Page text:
But the book has shortcomings, too. For one thing, while one must admire McCrady's concision, the book's brevity has some consequences for the reader. For instance, two of the most significant episodes in Sioux-U.S. relations receive only passing mention. Although the Dakota Conflict of 1862 and the Battle of the Little Bighorn have been well (and often) treated elsewhere, given their importance in pushing various Sioux bands across the forty-ninth parallel, one wishes McCrady had spent more time in describing them, particularly for the non-specialists in his audience. Similarly, McCrady exhausts little energy in developing some of the central figures that populate the book. Indeed, individuals like Crowfoot (a Blackfoot headman), James Walsh (an officer in the North-West Mounted Police), and even Sitting Bull himself remain remarkably distant, lost at times in the author's effort to keep the focus on the seemingly bigger story of border-making. There are thus few narrative hooks that ensnare the reader.
For another, one detects a faint sense of Canadian triumphalism, beginning with the epigraph which contains a statement made by a Yanktonai headman to a Canadian surveyor in 1874: "My heart is not bad, my heart is glad to see the English, the English are good, but the Big Knife [the U.S. government] is bad, they kill our children." While U.S. Indian policy of the time was unquestionably disastrous, it is increasingly difficult to cast the Dominion in a much more benevolent role. To be sure, the United States visited unconscionable violence on its native peoples (see Sand Creek, Washita, the Marias River, and Wounded Knee, for starters), but starvation--as used by Canada's Indian Department in the 1880s to force the Blackfoot, among other groups, onto reserves--is merely another form of brutality. This is noted not in any attempt to exonerate U.S. civilian and military leaders (a dubious and at any rate impossible task), but rather to suggest the broader failure of North American Indian policy in this period, a sentiment with which McCrady would probably agree.
Notwithstanding such criticisms, Living with Strangers is highly worthwhile. McCrady has written a careful, thoroughly researched ethnohistorical study that is sure to serve as a model for other scholars (in North America and elsewhere) interested in the importance of borders in the lifeways of indigenous peoples.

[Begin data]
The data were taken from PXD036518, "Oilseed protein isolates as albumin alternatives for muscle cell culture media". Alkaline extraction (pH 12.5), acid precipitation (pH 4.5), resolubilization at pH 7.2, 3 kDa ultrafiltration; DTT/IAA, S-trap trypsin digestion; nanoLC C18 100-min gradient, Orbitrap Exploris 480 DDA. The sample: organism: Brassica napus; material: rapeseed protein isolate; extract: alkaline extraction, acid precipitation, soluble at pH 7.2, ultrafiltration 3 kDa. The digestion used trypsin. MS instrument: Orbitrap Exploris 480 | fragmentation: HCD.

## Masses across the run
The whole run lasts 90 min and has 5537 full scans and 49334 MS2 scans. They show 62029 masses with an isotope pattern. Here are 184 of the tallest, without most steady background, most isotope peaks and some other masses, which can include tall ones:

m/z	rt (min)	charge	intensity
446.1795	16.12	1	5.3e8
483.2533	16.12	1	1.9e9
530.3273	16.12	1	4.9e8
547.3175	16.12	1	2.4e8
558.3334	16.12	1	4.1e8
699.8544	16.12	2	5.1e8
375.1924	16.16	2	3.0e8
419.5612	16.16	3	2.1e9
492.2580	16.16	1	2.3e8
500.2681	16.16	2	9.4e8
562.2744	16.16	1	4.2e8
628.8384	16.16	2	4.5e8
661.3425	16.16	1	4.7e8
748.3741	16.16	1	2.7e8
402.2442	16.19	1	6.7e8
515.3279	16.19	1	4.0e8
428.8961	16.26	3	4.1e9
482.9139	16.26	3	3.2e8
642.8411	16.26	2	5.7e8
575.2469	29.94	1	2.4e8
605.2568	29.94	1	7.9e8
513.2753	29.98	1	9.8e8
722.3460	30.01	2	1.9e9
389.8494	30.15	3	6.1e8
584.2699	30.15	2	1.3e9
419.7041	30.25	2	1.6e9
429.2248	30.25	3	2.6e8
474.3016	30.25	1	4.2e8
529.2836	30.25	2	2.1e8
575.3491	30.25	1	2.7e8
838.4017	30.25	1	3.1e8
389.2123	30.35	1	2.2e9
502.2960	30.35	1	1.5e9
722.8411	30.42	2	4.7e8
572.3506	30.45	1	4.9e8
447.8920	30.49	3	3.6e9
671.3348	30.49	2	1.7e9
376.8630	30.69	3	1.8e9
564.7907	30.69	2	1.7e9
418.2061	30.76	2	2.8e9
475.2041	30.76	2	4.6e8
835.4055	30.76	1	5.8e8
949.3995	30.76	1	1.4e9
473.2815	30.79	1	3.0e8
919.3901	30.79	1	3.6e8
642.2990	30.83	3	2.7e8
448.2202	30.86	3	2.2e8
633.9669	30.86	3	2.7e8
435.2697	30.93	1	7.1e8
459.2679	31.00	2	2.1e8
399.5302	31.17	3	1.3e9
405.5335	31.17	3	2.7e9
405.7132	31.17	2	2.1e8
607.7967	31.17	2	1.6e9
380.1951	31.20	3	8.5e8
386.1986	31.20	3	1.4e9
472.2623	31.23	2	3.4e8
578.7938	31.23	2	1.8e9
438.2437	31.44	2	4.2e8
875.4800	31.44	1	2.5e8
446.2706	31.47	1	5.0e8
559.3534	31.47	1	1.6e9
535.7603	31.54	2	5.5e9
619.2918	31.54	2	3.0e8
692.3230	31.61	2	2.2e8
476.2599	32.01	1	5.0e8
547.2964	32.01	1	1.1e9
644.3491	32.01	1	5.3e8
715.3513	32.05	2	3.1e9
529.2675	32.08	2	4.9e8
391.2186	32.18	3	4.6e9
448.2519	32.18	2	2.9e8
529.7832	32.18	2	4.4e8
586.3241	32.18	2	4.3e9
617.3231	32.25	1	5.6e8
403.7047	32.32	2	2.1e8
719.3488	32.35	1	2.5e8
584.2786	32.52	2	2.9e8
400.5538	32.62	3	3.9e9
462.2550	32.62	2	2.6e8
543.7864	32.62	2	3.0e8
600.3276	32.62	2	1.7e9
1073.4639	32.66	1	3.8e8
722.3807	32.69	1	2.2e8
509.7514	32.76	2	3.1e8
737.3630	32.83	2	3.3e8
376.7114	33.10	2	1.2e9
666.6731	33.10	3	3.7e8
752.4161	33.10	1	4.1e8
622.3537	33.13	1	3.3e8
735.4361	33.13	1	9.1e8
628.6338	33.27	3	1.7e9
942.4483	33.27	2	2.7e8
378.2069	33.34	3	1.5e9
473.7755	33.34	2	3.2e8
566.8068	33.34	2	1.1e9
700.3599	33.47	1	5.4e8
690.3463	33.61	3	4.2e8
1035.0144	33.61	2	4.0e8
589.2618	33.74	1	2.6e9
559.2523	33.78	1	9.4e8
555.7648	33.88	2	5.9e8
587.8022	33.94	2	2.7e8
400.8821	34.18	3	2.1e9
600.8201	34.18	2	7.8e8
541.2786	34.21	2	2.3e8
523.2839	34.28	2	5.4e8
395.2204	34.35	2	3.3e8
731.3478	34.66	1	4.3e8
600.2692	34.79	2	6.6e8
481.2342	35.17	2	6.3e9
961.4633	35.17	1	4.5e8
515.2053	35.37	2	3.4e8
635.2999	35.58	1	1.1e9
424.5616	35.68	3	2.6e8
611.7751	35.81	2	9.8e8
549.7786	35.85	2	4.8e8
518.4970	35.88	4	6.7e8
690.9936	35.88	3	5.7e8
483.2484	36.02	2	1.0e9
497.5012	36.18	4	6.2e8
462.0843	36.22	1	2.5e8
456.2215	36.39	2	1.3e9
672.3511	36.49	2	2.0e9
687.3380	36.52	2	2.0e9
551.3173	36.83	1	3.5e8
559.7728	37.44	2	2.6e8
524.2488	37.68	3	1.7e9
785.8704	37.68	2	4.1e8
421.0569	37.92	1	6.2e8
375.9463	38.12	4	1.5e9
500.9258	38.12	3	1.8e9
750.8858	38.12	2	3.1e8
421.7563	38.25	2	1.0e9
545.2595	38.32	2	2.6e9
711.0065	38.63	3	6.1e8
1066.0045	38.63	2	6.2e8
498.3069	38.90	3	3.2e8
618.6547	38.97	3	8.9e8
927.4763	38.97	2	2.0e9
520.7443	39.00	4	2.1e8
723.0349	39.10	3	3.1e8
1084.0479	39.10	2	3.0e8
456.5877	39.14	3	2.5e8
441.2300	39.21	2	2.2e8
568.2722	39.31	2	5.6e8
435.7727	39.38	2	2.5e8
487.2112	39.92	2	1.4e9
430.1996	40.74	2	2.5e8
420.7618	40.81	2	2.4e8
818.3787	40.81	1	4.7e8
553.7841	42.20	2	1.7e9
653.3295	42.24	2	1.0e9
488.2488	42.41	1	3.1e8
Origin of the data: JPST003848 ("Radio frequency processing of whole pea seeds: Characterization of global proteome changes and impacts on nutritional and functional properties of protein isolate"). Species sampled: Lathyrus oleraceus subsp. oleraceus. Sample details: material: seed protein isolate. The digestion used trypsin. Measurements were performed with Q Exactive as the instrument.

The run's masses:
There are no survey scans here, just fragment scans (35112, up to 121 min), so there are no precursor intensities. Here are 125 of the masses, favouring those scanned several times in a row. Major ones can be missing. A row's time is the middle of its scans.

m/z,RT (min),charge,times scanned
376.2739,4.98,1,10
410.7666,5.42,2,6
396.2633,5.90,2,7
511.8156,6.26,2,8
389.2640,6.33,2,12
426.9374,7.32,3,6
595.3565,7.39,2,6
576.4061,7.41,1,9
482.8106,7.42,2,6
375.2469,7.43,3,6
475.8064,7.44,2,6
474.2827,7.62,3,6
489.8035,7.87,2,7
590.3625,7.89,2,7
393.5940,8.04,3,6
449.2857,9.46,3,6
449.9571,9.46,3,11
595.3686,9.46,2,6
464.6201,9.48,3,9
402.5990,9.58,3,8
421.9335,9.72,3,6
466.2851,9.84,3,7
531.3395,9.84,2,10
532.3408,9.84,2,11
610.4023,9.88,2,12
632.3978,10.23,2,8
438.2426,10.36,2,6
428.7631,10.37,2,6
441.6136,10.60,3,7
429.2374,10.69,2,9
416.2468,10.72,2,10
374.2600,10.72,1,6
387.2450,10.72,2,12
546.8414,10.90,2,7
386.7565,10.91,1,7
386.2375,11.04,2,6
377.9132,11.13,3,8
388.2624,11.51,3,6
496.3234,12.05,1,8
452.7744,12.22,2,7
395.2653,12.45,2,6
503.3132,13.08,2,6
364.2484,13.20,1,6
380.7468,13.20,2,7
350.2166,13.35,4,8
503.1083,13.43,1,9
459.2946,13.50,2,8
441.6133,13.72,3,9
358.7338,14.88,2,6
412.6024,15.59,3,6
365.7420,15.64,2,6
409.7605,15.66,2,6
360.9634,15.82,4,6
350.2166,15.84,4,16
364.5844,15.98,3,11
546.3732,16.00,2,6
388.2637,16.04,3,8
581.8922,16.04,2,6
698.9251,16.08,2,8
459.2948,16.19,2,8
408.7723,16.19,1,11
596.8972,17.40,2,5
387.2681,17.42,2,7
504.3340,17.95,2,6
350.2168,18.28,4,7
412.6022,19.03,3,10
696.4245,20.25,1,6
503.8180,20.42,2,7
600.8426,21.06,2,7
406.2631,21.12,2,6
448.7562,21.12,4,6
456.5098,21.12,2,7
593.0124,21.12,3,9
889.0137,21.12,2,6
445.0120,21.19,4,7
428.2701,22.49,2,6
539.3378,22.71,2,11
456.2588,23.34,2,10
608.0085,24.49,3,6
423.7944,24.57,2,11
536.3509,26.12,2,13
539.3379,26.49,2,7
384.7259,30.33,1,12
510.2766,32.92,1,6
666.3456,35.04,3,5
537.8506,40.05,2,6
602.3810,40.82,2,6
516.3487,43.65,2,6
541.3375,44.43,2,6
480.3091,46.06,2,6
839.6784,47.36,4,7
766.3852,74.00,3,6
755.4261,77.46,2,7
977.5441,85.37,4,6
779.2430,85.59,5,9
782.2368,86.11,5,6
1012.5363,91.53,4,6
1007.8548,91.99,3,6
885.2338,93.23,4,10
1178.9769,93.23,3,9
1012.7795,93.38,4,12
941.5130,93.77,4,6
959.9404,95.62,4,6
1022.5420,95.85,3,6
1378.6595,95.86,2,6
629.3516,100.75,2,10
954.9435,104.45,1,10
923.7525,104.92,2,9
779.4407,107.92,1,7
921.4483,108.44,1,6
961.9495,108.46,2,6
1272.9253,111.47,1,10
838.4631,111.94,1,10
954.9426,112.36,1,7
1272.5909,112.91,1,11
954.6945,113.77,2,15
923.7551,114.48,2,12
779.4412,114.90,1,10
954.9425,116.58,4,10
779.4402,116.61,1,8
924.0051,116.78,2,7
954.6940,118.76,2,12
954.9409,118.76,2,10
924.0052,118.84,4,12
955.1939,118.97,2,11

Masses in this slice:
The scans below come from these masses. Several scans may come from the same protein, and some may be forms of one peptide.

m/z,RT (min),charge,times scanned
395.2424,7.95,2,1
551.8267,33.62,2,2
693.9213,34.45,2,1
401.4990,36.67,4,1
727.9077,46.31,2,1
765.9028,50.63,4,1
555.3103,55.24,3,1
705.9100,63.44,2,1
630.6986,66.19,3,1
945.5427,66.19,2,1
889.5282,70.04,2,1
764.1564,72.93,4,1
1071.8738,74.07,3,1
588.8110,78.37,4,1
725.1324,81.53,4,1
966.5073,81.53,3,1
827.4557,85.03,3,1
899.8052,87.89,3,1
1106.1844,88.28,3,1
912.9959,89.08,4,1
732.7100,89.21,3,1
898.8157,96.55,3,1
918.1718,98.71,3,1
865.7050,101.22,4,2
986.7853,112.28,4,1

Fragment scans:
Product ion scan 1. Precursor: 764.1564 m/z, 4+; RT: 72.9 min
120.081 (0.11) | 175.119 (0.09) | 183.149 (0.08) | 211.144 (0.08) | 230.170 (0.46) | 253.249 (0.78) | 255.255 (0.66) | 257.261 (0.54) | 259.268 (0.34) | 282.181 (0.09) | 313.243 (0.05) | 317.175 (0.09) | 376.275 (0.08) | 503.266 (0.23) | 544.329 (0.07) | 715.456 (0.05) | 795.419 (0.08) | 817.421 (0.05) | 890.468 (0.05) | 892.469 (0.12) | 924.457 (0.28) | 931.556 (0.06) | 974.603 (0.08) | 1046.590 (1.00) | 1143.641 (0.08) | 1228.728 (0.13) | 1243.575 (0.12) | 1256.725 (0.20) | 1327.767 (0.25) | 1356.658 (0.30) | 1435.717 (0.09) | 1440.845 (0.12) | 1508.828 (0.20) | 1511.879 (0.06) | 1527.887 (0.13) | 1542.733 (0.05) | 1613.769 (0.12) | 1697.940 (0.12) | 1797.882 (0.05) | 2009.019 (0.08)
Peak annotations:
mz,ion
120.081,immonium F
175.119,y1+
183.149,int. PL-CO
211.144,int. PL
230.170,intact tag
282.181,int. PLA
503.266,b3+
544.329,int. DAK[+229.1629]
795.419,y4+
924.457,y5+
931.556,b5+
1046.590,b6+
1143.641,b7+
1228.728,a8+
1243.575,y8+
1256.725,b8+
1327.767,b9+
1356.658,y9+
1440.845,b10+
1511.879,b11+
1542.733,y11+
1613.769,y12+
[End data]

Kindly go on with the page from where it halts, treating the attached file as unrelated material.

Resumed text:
. See Hugh Kirkendall v. The United States and the Blackfeet and Piegan Indians Records 1896-1910, Montana Historical Society, SC 83.
. Francis Edward Flavin, "Red, White, and Sioux: A History of 'America's Indian'" (Ph.D. diss., Indiana University, 2004). Flavin is less concerned with the actual territorial range of the Sioux than their popular and enduring status in the United States as the quintessential "American" Indians.
. Jeffrey Ostler, The Plains Sioux and U.S. Colonialism from Lewis and Clark to Wounded Knee (New York: Cambridge University Press, 2004).
. See Beth LaDow, The Medicine Line: Life and Death on a North American Borderland (New York: Routledge, 2001); Sheila McManus, The Line Which Separates: Race, Gender, and the Making of the Alberta-Montana Borderlands (Lincoln: University of Nebraska Press, 2005); and Sterling Evans, ed., The Borderlands of the American and Canadian Wests: Essays on Regional History of the Forty-Ninth Parallel (Lincoln: University of Nebraska Press, 2006).
. For this phrasing, and more on the concept itself, see Jeremy Adelman and Stephen Aron, "From Borderlands to Borders: Empires, Nation-States, and the Peoples in Between in North American History," American Historical Review 104, no. 3 (June 1999), pp. 814-841.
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Andrew Graybill. Review of McCrady, David G., Living with Strangers: The Nineteenth-Century Sioux and the Canadian-American Borderlands.